Video: 1991: The Year Punk Broke DVD Trailer

Easter is always a sad reminder to me of the passing of Kurt Cobain on April 5. A couple of weeks ago I watched Dave Grohl’s keynote speech at the 2013 SXSW*, and it’s still moving to hear about how he coped after Kurt died.

1991: The Year Punk Broke is a tour diary of post-punk gods Sonic Youth two weeks before the biggest album of the decade, Nevermind is released. Capturing stellar performances from Nirvana and Sonic Youth, this is a film to watch if you’re a fan of either band for the performances alone (the rest of the footage is a bit average).

Originally released in 1992 the title of the film refers to a sarcastic joke made by Sonic Youth on the tour. They joked punk had broken into the mainstream and they were riding the wave. They had no idea of what was to come in a few short months.

Sonic Youth had invited filmmaker Dave Markey to record their European tour for a home movie of sorts. What he captured was a rare moment in time pre-Nevermind where Nirvana attracted an audience purely by spectacle.

Sigh as Kurt Cobain throws himself onto Dave Grohl’s drum kit, smile as Kim Gordon applies heavy make-up to Nirvana members dressed in costume, laugh as Kurt climbs onto Krist Novoselic’s broad shoulders while still playing his guitar. There are also some fun moments with Dave exploring the rider, and cameos from J Mascis, Mark Arm, Matt Lukin, Courtney Love, Kat Bjelland, and Joey Ramone.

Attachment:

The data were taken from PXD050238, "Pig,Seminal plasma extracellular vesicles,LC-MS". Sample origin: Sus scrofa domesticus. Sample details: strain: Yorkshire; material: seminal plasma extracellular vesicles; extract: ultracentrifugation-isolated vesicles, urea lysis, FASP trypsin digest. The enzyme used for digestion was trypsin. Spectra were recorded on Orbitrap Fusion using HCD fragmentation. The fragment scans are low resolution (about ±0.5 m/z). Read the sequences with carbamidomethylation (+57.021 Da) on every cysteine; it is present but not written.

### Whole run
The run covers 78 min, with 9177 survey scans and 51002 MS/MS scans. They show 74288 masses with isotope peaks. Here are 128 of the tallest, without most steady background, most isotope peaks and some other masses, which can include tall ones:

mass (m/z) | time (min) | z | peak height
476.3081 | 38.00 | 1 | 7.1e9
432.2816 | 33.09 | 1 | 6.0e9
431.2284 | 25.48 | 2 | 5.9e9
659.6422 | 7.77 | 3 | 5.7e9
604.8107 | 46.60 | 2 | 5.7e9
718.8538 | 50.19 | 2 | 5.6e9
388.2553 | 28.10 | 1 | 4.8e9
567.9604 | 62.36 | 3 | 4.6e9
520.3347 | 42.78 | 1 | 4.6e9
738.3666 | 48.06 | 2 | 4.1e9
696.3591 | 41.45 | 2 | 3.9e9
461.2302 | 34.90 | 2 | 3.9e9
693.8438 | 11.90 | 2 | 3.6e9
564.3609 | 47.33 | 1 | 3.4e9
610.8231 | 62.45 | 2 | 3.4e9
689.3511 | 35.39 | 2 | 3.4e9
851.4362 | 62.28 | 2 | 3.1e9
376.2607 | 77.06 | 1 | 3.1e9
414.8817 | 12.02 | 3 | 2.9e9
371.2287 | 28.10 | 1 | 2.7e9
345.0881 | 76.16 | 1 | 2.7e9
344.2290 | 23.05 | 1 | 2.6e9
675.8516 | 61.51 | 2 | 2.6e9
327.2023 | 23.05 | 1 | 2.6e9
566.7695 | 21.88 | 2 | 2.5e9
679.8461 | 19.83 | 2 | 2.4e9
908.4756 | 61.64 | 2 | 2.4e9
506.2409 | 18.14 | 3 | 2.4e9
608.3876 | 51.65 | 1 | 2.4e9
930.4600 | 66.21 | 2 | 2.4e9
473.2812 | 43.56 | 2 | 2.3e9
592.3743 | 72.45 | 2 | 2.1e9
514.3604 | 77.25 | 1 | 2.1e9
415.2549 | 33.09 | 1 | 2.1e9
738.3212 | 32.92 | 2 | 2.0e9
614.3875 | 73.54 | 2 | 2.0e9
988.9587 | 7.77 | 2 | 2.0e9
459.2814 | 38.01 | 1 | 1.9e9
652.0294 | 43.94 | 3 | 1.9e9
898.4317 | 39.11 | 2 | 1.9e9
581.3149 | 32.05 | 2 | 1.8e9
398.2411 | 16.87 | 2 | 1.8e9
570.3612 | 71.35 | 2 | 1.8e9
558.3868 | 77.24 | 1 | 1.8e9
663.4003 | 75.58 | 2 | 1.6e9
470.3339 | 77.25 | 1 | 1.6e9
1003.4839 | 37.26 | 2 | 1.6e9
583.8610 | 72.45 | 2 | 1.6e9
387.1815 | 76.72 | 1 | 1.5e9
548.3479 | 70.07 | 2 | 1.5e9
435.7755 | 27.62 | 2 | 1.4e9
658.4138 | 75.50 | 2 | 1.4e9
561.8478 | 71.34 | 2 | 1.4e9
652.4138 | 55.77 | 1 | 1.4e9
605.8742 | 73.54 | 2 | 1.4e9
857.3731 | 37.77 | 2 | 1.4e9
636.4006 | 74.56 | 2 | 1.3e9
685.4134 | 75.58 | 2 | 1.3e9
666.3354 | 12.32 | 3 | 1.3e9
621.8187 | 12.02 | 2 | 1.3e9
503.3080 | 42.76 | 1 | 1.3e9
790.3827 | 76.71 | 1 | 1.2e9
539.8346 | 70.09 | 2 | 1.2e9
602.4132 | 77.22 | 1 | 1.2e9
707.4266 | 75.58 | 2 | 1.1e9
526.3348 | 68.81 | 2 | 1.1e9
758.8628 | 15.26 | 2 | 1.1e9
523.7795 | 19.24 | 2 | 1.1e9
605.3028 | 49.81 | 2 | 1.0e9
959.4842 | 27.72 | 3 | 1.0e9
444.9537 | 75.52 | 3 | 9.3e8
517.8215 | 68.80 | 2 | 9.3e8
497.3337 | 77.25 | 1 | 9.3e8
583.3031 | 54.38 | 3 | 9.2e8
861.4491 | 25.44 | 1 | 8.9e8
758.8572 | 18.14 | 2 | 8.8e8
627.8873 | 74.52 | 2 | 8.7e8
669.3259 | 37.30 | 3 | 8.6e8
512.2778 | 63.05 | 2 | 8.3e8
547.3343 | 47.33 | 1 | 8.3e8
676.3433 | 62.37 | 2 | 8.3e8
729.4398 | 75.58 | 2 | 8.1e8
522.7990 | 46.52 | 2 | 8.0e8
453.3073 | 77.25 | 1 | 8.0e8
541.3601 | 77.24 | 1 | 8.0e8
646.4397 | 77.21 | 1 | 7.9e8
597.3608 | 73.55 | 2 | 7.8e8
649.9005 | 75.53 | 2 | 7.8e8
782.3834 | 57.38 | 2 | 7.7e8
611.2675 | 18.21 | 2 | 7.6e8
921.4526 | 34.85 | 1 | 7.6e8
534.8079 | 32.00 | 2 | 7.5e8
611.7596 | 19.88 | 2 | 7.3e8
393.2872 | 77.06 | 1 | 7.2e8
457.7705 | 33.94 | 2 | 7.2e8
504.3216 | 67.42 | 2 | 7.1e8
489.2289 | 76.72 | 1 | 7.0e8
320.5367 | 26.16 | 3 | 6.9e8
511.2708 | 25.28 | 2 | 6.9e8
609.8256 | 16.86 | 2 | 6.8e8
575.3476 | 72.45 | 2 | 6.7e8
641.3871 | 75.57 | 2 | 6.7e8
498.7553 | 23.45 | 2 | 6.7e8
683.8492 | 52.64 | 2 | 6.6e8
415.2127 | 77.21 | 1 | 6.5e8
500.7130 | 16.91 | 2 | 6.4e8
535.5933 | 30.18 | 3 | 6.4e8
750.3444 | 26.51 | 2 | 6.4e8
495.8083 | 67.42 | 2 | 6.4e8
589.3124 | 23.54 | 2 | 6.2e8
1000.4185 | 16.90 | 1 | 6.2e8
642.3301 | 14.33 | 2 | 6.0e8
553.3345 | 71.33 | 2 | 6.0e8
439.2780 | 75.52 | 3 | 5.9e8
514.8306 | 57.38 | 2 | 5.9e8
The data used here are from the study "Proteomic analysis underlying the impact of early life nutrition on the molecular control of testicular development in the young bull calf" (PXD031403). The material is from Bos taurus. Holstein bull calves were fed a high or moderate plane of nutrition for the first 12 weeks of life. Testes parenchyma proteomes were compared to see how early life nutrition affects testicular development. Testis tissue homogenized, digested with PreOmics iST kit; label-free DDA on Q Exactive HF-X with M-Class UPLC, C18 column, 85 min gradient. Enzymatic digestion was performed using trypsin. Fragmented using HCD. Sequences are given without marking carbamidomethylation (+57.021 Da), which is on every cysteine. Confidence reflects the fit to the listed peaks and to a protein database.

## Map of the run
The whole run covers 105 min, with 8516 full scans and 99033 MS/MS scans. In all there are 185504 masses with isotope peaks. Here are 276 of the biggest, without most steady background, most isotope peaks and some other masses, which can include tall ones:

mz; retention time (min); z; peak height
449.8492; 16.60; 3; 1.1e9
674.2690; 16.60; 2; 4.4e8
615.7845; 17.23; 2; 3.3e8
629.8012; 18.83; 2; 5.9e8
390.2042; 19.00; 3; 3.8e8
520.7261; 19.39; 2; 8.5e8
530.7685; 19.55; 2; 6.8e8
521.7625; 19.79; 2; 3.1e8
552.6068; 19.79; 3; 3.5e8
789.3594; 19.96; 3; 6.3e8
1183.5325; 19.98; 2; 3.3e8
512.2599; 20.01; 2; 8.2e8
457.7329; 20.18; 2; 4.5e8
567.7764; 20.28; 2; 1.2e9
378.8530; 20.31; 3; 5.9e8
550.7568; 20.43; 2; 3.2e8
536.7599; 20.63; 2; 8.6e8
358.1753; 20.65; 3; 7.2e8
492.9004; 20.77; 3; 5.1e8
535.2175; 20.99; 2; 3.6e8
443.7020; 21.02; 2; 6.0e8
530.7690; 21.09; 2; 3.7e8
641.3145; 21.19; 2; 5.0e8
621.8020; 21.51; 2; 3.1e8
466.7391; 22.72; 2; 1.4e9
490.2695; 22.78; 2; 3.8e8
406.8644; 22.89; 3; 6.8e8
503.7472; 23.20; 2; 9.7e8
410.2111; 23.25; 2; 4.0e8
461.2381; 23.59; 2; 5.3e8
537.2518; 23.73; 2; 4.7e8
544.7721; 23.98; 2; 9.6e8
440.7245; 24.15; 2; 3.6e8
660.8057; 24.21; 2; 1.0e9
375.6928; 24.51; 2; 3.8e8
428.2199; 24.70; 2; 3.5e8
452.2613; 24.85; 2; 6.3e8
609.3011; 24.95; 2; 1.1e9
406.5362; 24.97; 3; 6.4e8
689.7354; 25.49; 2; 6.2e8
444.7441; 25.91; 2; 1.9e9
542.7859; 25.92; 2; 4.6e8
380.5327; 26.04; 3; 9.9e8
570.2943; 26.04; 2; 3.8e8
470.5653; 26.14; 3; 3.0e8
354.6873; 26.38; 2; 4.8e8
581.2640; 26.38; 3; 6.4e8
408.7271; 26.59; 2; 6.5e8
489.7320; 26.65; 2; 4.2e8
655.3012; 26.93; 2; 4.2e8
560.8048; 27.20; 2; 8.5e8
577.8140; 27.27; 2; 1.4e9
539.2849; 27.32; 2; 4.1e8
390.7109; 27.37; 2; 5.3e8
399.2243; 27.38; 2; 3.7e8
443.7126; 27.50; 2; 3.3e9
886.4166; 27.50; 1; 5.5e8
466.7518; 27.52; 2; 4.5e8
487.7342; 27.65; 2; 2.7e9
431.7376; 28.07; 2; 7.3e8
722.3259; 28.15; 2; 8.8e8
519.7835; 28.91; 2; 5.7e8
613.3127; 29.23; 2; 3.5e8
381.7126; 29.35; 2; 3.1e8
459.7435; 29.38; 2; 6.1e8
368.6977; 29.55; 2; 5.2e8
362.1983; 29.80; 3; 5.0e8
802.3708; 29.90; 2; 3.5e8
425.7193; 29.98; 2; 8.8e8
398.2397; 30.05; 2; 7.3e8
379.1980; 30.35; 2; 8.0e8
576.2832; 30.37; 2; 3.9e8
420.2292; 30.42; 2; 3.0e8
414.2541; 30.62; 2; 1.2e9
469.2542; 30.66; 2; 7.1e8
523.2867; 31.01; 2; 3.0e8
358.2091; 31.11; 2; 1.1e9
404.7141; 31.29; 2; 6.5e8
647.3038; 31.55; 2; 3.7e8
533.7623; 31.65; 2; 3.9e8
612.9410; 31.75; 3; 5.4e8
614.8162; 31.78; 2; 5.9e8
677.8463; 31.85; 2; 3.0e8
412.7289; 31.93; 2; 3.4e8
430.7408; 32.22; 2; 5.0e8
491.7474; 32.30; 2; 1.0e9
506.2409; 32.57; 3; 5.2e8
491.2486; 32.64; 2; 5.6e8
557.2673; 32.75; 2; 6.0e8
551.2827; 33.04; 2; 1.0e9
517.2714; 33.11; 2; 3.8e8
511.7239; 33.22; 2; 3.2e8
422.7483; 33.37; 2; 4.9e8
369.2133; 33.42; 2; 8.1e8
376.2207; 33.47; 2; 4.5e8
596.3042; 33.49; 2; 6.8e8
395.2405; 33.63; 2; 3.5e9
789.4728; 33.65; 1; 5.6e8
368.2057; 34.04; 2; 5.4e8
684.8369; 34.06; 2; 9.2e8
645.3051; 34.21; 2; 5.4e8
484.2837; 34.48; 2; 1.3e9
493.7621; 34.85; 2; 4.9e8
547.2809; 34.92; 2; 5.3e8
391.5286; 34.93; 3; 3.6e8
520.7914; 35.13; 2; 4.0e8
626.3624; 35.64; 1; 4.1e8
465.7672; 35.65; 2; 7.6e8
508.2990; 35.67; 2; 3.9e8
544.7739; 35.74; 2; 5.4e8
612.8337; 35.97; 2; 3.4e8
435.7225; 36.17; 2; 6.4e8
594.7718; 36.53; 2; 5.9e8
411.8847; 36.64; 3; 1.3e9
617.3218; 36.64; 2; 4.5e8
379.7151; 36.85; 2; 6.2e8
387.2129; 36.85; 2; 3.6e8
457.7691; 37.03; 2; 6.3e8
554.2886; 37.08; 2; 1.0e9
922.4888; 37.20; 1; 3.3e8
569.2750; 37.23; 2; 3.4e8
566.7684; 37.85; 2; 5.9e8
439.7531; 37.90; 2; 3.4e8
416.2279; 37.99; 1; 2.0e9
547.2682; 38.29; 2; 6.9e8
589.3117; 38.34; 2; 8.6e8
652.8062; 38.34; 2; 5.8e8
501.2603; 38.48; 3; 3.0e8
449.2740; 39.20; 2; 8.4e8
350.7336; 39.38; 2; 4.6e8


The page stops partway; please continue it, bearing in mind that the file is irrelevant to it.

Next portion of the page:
Featuring interspersed footage from a number of live shows recorded over the two-week period, the filmmaker creates an homage to video clips of the 60’s and 70’s. You’ll find Nirvana performing Negative Creep; Endless, Nameless; Smells Like Teen Spirit and Polly. Sonic Youth playing Schizophrenia, Brother James, Teenage Riot, Dirty Boots, I Love Her All The Time, Mote, Kool Thing, and Expressway to Yr Skull, songs from my favourite eras of Sonic Youth.

The tour also includes performances by alternative rockers Dinosaur Jr., Babes in Toyland, Gumball, and even classic punk rockers The Ramones!

The worst part of the film is Thurston Moore rambling to the camera. 12 years later at the film screening Q&A Thurston says that he felt obliged to help out the filmmaker to find something interesting. It’s a pity as its infuriating boring and it could explain why Kim and Thurston finally parted ways!

It also would have been great to hear and watch a significant chunk of the warbling sounds of Sonic Youth experimenting with noise improvisations as they tend to do live. I for one could never get enough of Kim Gordon using her heels to play fuzz on her bass, its bloody awesome!

The DVD is available complete with remastered audio and restored picture, and 40 minutes of bonus footage – mainly of Sonic Youth. Get it and go back in time, before 90’s punk broke!

* Unfortunately I was not in Austin, I just watched Dave’s keynote on YouTube 😦

Further Exploration:

Other samples you might enjoy:


About noisynoodle

I am a noisy noodle hailing from Melbourne, Australia who loves listening to noise in all forms, but preferably in music, TV and film. I’ve moonlighted on community radio at SYN-FM many years ago when I was still a “youth”. My mission is to promote live music (get off your bum and see something!), highlight interesting TV shows that are ignored by the ratings, expose some cool films and to not go deaf trying!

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